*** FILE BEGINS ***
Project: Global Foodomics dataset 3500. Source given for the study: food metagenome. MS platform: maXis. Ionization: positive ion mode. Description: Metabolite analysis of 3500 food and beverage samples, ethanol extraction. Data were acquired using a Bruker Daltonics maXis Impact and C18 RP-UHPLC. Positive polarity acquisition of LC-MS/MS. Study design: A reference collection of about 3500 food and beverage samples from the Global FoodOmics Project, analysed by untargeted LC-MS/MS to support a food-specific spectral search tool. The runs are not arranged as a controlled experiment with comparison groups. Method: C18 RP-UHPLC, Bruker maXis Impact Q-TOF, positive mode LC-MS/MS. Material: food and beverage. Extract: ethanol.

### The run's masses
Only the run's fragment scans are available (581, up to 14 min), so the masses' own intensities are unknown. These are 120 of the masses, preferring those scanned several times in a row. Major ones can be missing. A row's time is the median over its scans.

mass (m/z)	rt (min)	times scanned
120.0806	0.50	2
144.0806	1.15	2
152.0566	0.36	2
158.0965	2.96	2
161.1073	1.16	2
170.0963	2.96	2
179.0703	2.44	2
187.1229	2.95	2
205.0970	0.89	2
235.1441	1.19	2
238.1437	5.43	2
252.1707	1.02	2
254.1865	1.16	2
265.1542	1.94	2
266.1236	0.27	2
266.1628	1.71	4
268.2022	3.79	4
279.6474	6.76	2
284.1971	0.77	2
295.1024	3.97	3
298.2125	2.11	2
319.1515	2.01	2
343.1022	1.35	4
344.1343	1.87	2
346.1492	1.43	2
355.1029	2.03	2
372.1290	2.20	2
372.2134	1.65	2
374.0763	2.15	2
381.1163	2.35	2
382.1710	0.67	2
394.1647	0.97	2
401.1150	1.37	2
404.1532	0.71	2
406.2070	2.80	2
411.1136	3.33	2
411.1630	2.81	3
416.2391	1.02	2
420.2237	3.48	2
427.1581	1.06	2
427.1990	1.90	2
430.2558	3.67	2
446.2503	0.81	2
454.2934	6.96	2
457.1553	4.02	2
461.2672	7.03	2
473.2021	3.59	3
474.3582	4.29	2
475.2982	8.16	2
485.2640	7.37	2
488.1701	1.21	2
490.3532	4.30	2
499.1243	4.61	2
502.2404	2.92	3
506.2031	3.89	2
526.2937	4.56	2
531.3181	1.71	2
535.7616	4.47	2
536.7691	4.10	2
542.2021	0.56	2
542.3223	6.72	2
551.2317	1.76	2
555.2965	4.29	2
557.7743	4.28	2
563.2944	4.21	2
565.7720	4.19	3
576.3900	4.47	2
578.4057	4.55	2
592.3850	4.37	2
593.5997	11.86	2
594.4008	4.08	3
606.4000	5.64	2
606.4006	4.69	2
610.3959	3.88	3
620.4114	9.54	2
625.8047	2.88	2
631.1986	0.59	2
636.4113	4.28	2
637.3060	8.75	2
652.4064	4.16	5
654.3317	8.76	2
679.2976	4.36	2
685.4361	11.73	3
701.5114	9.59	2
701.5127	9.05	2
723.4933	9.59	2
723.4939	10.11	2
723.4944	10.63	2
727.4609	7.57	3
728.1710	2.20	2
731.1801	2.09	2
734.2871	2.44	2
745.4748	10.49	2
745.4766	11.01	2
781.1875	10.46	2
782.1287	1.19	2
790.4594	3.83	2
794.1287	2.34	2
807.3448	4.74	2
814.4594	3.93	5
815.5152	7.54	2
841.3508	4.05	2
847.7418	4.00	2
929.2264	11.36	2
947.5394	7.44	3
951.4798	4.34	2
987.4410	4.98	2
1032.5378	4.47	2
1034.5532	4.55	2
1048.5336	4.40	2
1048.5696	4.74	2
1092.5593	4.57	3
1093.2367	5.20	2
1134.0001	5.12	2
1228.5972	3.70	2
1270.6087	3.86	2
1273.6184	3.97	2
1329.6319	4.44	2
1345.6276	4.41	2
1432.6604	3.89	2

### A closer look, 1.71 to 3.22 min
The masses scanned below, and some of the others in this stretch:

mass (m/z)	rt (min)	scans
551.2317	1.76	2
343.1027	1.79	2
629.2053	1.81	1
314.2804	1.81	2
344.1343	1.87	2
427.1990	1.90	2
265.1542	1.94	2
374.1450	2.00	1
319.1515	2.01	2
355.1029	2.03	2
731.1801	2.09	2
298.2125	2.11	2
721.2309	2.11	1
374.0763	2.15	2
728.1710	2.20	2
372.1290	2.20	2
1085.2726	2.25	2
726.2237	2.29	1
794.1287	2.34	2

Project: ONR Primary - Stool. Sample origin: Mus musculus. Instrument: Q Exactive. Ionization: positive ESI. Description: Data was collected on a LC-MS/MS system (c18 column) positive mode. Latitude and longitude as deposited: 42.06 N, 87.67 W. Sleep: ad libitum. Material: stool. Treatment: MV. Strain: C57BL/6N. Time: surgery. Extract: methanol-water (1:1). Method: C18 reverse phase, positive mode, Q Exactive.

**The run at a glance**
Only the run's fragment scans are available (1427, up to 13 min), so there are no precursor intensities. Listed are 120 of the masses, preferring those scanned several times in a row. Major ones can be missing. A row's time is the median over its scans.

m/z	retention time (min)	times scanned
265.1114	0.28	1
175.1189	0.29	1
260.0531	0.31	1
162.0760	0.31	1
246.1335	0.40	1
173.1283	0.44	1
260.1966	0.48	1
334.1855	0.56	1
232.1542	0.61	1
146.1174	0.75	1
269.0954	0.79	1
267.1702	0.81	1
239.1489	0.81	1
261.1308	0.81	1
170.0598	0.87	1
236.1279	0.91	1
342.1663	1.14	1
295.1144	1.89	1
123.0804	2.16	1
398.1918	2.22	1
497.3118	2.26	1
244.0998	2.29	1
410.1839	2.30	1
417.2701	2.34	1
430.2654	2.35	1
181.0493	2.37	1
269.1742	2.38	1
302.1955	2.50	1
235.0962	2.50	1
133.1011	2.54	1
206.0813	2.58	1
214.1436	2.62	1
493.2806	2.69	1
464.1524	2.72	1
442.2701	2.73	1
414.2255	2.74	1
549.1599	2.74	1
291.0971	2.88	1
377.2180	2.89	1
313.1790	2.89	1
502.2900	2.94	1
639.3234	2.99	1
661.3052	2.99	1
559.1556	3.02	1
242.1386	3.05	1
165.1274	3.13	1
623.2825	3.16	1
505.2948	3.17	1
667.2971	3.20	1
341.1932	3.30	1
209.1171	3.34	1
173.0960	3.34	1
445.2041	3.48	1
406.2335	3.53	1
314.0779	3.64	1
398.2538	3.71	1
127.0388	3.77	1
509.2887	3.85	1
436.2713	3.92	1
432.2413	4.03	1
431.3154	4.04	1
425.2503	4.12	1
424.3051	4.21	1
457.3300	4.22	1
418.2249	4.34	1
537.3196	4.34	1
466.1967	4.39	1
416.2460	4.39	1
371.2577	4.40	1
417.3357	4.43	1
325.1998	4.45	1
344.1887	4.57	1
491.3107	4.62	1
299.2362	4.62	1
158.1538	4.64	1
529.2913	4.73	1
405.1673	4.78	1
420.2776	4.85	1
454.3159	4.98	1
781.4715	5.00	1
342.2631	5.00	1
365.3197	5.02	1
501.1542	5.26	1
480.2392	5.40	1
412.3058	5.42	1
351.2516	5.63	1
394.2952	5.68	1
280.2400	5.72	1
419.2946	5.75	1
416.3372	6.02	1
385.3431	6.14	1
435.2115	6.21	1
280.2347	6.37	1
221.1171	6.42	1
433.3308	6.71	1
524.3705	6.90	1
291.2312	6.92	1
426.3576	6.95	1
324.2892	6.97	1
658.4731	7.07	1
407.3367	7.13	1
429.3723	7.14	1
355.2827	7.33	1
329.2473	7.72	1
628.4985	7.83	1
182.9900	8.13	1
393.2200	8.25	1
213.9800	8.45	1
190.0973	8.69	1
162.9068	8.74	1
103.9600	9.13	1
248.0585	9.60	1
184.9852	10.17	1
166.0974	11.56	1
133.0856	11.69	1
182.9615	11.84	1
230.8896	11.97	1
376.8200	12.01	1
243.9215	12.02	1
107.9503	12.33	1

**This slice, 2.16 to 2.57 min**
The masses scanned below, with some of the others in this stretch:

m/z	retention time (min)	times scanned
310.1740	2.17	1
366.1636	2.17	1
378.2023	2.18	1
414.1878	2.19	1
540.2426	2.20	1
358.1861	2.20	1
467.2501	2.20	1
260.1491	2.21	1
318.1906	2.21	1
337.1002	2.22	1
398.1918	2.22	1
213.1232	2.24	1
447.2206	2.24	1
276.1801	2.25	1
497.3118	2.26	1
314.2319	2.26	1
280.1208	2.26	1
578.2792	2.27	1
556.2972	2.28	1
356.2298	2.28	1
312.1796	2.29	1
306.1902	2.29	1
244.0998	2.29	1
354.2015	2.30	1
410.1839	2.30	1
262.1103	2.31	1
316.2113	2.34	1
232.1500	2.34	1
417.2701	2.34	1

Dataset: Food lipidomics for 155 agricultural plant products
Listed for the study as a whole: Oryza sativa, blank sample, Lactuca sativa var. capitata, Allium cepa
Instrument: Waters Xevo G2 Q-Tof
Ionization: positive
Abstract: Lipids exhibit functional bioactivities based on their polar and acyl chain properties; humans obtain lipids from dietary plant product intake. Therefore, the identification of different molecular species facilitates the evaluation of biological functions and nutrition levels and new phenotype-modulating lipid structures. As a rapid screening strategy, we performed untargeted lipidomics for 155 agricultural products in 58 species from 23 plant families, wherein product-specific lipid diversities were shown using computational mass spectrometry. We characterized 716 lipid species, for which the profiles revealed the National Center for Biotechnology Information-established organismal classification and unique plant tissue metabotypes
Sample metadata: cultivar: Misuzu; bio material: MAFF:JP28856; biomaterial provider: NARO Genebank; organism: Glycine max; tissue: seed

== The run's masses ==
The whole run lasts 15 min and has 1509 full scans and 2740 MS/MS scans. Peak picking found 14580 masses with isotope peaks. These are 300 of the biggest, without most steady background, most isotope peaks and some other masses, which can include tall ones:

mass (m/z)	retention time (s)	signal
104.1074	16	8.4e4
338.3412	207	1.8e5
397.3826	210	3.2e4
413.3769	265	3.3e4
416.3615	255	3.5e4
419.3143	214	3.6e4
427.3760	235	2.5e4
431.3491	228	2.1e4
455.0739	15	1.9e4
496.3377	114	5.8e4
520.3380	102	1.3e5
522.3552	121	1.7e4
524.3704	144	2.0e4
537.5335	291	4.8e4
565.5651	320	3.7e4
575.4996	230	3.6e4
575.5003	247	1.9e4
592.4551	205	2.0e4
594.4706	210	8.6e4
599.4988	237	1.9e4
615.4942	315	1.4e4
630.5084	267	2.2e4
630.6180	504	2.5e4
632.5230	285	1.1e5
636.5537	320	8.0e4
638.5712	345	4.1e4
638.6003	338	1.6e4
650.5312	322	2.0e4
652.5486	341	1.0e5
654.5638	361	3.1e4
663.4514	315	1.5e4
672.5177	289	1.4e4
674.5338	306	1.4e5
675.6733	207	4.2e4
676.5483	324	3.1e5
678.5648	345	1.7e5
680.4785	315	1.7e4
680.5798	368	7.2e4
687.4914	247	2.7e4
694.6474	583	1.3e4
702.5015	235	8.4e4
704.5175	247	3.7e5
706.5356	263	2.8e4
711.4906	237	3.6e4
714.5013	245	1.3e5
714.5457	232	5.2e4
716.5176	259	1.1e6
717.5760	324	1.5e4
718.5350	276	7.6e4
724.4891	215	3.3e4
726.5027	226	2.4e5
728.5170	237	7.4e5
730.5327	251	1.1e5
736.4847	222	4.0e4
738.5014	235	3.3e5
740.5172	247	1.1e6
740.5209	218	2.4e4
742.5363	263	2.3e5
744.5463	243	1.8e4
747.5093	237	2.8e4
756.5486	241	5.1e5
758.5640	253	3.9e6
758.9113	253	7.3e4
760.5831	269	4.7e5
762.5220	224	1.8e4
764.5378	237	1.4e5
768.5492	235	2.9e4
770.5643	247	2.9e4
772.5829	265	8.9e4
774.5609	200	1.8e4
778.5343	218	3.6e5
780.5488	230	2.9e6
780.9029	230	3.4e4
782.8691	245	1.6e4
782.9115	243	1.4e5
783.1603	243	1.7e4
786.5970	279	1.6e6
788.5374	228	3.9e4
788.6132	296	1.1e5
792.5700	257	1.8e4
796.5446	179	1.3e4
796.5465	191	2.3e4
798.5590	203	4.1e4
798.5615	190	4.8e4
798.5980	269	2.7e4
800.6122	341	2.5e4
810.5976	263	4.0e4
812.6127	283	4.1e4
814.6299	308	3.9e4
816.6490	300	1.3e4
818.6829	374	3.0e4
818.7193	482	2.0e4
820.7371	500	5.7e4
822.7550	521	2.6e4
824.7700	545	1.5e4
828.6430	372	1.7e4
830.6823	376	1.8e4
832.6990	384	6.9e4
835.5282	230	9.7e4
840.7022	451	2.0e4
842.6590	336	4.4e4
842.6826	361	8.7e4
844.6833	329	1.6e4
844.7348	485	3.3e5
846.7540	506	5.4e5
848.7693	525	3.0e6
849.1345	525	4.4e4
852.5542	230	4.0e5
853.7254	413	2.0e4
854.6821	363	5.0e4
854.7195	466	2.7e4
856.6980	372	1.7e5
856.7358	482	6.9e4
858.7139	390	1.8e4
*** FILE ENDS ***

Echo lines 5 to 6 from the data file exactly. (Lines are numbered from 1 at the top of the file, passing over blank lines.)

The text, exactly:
120.0806	0.50	2
144.0806	1.15	2